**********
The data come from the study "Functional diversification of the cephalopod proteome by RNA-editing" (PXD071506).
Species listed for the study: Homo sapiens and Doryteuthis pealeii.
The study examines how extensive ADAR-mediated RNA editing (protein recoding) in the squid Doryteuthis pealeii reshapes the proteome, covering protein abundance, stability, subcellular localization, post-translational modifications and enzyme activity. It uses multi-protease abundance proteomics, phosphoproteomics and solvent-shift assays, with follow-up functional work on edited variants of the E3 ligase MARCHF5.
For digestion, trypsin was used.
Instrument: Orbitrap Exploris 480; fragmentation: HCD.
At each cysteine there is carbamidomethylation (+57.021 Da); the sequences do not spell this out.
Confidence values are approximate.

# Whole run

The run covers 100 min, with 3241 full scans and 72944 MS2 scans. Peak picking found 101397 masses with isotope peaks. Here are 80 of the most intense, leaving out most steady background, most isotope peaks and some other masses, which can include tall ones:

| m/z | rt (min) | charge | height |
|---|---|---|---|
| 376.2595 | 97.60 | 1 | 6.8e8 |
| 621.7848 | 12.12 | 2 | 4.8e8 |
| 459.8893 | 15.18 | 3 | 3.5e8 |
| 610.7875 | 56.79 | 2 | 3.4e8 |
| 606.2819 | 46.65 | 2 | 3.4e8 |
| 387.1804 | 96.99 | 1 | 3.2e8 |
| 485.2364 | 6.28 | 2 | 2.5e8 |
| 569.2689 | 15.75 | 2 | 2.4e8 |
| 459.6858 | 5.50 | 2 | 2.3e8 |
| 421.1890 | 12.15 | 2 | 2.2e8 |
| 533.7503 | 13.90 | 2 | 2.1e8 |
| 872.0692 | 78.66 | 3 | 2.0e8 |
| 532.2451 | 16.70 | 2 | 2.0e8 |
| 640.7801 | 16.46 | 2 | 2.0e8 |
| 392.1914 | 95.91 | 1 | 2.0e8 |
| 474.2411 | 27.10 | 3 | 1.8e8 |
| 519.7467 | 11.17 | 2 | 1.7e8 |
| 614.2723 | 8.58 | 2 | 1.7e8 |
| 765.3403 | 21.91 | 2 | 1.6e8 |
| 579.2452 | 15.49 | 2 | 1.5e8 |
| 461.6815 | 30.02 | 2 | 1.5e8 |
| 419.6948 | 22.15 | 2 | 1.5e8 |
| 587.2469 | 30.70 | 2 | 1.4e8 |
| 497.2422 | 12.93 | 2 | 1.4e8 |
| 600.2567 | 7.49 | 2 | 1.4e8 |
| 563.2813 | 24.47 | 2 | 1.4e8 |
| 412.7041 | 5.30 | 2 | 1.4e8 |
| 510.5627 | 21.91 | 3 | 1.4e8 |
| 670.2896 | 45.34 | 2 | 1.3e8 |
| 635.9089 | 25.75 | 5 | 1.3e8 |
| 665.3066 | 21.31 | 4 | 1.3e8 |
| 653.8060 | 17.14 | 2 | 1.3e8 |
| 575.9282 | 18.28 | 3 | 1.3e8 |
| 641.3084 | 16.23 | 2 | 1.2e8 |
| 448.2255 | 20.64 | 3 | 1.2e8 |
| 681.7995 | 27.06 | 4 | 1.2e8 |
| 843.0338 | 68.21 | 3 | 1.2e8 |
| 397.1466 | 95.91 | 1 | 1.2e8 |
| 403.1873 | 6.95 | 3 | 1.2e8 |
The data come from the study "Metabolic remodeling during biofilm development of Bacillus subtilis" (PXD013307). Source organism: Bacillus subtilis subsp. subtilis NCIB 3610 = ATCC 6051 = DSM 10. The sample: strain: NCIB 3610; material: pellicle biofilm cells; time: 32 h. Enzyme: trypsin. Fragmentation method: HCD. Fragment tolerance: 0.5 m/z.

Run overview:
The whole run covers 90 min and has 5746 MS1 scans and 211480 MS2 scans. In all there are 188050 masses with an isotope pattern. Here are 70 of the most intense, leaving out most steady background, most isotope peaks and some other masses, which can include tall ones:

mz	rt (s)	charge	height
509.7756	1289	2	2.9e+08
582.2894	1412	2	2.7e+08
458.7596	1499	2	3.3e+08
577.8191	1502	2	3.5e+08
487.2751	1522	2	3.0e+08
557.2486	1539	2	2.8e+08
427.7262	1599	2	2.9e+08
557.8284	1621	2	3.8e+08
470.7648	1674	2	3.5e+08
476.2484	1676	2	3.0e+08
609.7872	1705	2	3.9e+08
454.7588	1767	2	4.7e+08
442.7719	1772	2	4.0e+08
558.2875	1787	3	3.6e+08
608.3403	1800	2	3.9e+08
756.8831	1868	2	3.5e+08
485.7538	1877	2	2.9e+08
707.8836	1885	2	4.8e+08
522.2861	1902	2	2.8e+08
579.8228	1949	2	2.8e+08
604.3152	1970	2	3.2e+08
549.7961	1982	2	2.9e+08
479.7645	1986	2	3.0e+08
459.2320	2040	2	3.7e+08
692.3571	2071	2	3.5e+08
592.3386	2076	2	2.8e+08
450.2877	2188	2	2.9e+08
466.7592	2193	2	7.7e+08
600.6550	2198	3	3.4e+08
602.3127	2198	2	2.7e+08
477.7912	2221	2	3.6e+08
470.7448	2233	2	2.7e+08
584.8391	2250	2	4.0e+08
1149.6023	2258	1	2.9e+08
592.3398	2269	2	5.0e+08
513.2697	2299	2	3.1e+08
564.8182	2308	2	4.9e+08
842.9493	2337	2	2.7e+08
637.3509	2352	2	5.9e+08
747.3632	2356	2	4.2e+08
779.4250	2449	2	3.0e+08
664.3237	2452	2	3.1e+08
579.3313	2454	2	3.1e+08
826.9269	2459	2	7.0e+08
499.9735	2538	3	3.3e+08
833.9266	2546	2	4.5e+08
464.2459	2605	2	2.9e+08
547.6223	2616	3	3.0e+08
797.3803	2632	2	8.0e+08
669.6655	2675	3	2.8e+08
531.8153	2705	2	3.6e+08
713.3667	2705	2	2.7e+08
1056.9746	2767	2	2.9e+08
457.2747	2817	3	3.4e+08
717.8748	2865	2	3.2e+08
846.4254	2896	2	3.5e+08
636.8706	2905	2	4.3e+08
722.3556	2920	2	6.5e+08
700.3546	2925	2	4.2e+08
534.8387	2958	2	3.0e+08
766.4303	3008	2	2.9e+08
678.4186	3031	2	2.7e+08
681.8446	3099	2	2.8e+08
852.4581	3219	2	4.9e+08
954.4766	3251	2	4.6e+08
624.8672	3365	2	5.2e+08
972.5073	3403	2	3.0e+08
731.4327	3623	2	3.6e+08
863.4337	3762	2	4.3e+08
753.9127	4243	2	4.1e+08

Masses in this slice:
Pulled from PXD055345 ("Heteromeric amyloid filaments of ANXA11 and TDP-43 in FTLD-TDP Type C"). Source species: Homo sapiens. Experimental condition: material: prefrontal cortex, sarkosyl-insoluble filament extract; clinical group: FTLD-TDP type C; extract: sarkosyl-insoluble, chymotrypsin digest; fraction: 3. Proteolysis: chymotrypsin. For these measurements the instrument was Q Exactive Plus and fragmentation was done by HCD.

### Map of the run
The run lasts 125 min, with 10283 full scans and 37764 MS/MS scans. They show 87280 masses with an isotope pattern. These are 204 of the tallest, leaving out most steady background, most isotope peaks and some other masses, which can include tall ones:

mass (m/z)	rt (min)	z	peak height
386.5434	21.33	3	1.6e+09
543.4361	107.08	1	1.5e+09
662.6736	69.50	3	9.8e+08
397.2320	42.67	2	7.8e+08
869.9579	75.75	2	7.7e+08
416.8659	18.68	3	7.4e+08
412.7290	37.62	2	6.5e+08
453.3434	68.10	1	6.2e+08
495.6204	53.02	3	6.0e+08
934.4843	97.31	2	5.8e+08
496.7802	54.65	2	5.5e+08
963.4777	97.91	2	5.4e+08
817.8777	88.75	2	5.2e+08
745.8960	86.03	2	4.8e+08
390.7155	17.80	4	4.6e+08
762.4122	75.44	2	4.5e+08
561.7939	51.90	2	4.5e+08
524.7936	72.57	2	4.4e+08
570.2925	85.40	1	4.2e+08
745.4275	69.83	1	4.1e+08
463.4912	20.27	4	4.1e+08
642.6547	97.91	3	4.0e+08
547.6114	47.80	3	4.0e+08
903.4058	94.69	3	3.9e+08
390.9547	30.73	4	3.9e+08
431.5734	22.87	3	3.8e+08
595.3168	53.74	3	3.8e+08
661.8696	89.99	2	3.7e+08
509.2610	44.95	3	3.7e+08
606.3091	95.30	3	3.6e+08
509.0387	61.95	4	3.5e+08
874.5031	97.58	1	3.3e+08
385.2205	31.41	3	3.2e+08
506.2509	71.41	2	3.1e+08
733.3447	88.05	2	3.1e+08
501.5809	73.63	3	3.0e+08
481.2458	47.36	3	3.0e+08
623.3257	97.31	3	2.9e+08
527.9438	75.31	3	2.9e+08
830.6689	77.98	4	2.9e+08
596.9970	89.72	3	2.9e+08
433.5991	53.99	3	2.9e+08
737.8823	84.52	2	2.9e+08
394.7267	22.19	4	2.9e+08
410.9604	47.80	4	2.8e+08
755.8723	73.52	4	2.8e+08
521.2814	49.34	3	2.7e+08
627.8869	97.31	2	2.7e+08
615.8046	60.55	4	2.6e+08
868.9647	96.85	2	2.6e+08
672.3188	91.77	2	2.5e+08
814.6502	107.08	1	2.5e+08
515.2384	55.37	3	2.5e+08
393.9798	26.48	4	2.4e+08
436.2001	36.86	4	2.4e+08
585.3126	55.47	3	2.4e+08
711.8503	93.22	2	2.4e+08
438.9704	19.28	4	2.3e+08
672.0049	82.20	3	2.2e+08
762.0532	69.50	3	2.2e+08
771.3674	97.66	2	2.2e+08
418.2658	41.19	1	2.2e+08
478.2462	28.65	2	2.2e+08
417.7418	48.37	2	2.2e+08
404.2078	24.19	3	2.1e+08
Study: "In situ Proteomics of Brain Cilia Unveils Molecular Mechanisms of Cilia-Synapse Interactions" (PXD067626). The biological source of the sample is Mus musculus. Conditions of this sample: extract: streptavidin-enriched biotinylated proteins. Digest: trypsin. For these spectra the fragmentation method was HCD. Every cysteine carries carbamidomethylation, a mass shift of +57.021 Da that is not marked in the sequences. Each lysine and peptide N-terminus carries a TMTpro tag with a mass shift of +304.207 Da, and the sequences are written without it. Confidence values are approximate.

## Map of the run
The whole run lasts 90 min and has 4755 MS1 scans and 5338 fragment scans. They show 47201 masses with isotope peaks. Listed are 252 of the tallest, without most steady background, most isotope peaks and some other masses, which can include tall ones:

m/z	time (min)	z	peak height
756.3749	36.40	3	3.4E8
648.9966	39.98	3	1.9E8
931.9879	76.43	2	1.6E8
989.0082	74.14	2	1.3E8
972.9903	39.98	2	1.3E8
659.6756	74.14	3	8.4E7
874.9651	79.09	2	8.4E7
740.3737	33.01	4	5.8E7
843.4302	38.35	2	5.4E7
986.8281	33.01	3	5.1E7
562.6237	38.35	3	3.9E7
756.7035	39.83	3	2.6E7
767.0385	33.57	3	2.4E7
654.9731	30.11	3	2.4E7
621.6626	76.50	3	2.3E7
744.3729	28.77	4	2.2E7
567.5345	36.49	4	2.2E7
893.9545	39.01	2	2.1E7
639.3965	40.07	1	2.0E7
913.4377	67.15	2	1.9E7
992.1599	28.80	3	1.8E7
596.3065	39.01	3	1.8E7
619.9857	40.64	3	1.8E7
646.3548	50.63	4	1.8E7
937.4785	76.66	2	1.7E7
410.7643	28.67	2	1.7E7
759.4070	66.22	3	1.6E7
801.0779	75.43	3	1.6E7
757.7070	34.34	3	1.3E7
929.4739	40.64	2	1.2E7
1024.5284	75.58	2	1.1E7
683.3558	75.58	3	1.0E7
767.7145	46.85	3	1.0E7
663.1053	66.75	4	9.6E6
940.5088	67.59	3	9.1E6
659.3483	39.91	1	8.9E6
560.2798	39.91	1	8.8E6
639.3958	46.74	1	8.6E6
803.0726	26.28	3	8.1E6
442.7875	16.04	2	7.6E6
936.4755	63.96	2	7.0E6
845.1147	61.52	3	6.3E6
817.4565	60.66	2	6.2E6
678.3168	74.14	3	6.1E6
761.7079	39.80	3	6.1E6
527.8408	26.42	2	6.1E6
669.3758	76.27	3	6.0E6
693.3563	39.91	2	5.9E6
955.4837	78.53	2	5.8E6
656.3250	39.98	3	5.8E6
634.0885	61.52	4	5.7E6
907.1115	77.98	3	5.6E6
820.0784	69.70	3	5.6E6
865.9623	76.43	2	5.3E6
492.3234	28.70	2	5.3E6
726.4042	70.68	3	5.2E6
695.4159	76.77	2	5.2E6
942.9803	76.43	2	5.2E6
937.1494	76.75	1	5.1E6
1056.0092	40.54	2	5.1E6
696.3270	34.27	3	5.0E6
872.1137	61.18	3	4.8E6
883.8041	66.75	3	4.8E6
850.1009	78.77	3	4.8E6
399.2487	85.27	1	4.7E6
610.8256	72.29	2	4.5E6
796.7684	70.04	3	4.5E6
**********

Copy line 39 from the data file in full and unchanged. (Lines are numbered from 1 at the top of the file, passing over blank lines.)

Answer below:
| 510.5627 | 21.91 | 3 | 1.4e8 |